The bill, designed to introduce a near-total ban on the ivory trade, is due to move from the Commons to the upper house later this month.
Lord Matthew Carrington of Fulham told ATG: “My concern is the bill will not be effective in stopping the trade in illegal modern ivory as it is far too complicated. But at the same time it will make life complicated for dealing with old ivory.
“We want to create a more workable bill that is more effective in stopping the modern trade in ivory and that is less damaging to the trade in antique ivory. We are hoping to make amendments. We must not allow the destruction of artistic heritage.”
De minimis rule
Lord Carrington said the Lords is planning to table amendments relating to the so-called de minimis exemption (antiques with less than 10% of ivory) and specifically the registration requirements. He is also seeking clarification about what museums can buy under proposed exemptions.
He highlighted institutions such as the Cutlery Collection in the Sheffield Industrial Museums, the Geffrye Museum in London and The Holburne Museum in Bath that focus upon domestic life throughout the ages. “We want to ensure it is possible for these museums to buy the types of items they want.”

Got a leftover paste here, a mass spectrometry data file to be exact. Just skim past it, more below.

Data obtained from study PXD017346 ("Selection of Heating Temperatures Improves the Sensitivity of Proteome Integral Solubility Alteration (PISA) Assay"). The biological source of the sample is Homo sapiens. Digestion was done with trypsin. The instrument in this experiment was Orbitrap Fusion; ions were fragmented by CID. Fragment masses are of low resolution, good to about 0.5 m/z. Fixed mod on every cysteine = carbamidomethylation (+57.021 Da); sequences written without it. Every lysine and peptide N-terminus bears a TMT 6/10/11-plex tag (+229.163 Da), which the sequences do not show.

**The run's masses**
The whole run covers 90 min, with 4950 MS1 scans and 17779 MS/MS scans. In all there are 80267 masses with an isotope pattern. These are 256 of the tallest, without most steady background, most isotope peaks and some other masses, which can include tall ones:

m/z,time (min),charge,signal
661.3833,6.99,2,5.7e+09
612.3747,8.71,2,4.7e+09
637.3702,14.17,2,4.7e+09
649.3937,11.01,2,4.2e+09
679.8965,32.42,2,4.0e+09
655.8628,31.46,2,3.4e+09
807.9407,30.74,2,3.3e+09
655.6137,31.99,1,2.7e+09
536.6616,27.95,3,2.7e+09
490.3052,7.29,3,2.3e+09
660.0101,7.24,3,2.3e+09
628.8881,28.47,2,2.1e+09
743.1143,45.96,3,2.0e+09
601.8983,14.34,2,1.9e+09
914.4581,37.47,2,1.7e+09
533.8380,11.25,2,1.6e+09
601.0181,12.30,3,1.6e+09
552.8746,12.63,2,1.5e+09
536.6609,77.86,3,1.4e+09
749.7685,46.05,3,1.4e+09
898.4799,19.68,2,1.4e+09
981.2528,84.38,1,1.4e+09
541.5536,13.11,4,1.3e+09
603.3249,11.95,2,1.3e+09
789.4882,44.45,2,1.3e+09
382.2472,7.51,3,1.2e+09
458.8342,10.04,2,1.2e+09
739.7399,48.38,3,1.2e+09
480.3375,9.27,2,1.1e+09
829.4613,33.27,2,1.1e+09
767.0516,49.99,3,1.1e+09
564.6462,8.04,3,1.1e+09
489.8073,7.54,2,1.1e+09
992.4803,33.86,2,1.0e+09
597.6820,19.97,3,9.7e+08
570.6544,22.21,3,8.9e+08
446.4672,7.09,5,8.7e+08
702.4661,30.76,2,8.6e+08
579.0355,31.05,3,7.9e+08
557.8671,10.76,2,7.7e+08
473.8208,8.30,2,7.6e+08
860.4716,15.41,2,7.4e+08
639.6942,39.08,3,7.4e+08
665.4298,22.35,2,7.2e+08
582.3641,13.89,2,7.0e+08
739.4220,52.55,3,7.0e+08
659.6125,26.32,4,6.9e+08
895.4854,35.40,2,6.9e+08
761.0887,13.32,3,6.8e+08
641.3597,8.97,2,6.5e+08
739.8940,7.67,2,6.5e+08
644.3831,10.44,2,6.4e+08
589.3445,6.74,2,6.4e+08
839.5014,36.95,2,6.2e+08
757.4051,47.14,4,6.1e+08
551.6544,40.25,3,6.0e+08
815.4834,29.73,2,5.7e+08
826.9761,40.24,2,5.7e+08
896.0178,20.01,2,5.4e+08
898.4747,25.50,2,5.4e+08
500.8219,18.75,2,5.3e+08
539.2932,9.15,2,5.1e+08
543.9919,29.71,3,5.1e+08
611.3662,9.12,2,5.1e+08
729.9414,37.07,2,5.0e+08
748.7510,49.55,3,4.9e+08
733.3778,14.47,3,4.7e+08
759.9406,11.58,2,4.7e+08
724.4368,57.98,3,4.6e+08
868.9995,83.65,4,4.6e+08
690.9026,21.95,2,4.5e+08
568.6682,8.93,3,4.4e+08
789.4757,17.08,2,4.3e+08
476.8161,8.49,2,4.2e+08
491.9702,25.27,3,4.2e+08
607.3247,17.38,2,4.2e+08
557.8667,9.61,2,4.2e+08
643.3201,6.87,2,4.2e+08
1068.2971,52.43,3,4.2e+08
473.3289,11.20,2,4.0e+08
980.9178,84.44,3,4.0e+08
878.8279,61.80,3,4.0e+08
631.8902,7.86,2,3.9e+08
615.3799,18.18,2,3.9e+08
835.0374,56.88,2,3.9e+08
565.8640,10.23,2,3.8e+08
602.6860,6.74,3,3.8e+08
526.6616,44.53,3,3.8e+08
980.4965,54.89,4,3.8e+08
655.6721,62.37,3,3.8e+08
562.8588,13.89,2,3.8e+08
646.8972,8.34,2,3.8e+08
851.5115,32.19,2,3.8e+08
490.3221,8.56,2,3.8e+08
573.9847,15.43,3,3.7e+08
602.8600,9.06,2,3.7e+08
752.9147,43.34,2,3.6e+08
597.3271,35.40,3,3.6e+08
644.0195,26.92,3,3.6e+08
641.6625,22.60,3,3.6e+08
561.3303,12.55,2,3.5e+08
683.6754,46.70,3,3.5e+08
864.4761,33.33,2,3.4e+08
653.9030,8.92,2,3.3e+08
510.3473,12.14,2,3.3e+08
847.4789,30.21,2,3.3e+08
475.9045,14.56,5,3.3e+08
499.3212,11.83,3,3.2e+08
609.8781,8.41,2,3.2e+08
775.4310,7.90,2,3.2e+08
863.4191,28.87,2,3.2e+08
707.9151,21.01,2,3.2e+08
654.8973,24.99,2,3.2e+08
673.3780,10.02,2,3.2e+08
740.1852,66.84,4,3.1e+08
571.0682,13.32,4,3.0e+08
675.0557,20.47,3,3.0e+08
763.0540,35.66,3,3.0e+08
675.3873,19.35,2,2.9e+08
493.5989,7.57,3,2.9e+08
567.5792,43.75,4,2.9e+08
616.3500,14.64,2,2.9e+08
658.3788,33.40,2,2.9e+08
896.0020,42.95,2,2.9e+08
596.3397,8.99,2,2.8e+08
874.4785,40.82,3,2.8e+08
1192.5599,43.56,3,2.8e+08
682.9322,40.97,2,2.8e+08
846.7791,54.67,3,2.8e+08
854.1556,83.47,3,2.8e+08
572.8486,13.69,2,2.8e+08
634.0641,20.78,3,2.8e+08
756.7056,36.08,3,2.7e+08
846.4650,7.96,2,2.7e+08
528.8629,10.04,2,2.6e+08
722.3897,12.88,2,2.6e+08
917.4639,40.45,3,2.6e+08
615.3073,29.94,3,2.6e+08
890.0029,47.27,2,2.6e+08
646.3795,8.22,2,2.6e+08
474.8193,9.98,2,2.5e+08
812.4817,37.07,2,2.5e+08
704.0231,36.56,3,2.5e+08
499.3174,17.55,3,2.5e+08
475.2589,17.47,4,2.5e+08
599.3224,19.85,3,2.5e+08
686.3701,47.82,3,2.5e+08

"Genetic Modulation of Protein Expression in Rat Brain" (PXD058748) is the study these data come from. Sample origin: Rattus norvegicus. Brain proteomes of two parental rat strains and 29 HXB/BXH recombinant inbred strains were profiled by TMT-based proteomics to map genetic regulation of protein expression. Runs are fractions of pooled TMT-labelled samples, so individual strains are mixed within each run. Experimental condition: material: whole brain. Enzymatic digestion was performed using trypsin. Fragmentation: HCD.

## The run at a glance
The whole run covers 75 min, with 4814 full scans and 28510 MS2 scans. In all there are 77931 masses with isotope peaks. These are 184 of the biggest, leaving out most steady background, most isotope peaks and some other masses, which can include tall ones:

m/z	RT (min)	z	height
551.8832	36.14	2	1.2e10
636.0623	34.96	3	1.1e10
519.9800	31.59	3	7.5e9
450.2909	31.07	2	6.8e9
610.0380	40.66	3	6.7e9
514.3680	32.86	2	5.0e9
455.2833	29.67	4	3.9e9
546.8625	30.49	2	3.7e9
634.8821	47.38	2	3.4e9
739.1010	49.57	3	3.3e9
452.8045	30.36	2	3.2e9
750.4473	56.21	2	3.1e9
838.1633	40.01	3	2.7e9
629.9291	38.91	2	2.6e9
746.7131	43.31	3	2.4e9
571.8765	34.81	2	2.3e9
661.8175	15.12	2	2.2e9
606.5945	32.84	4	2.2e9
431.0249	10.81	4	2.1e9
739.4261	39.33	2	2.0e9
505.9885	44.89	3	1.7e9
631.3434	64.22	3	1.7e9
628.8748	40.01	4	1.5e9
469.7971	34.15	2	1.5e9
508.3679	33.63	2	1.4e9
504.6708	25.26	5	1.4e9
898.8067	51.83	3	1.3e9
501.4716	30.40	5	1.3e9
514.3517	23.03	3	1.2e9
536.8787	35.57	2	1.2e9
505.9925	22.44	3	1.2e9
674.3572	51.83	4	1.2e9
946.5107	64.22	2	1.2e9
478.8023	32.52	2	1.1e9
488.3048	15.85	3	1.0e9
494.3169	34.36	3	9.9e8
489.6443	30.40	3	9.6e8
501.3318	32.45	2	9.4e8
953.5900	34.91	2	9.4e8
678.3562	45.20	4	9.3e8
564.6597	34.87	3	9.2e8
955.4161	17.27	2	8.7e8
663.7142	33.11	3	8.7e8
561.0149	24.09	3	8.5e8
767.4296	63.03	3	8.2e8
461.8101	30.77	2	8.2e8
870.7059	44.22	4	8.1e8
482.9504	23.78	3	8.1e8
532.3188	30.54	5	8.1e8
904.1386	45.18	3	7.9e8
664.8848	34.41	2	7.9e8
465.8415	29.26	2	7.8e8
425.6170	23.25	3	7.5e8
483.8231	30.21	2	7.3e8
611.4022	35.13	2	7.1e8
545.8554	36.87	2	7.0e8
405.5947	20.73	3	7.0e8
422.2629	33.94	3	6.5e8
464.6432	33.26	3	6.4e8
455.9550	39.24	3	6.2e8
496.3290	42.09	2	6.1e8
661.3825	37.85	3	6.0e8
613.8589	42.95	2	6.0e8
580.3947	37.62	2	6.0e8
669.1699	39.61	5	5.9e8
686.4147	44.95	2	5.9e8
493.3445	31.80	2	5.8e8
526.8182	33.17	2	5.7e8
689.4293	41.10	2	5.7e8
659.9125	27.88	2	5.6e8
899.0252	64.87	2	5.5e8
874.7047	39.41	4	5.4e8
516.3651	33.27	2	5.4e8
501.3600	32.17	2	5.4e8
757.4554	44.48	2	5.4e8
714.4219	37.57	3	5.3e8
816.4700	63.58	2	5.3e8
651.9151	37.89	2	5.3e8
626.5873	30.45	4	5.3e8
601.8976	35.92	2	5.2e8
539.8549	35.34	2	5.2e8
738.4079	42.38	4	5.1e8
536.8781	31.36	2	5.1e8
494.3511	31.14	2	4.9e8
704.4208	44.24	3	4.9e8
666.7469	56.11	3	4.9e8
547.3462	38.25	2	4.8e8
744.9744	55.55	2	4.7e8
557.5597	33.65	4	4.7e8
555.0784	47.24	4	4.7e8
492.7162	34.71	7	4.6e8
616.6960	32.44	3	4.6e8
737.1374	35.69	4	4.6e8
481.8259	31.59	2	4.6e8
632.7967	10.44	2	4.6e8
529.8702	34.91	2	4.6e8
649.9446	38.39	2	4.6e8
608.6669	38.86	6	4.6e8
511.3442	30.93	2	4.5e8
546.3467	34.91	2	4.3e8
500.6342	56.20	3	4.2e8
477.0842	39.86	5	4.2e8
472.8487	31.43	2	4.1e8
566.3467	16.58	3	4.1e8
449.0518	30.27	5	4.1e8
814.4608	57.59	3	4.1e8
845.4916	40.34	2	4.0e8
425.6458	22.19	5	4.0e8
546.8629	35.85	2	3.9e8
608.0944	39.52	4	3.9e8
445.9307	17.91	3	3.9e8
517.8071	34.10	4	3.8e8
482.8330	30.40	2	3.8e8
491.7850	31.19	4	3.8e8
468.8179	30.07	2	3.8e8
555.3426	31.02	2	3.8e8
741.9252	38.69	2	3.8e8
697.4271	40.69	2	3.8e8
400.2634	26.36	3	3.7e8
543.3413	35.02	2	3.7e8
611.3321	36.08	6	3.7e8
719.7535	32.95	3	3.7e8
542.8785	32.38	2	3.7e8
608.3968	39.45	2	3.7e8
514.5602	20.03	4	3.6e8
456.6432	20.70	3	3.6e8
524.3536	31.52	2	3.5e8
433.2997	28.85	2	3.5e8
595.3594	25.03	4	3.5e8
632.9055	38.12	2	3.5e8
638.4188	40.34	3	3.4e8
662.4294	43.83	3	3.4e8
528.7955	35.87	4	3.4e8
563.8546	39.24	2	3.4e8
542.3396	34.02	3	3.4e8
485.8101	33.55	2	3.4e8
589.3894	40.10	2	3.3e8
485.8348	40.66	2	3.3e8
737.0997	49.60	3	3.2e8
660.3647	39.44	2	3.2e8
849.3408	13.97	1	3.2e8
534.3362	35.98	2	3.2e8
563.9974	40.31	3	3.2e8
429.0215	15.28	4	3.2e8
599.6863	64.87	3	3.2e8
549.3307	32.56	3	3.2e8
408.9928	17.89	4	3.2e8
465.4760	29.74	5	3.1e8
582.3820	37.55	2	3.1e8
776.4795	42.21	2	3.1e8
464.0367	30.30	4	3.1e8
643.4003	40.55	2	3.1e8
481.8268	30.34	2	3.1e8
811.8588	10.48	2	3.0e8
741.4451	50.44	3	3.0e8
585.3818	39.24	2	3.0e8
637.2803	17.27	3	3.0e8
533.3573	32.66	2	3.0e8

Last week environment minister Michael Gove confirmed plans to consult on a proposed widening of the ban to include other ivory-bearing species such as hippo, walrus and narwhal.
The consultation will launch “as soon as possible” but will not delay the progress of the current bill.
Separately, Asian art dealer Alastair Gibson has launched a petition to lobby parliament to amend the de minimis exemption. He argues the proposed 10% rule is too narrow and is calling for it to be raised to 50% for cultural objects.
Trade bodies BADA, LAPADA and SOFAA seek to legally challenge the government’s bill once the act receives Royal Assent (before it enters the statute book).
Also see Letters this edition.
Ivory bill – key dates
July 4 – Ivory bill passed unanimously by the House of Commons
July 17 – House of Lords debate on the ivory bill begins
July 25-September 3 – Summer recess
October – Government target to enact bill into law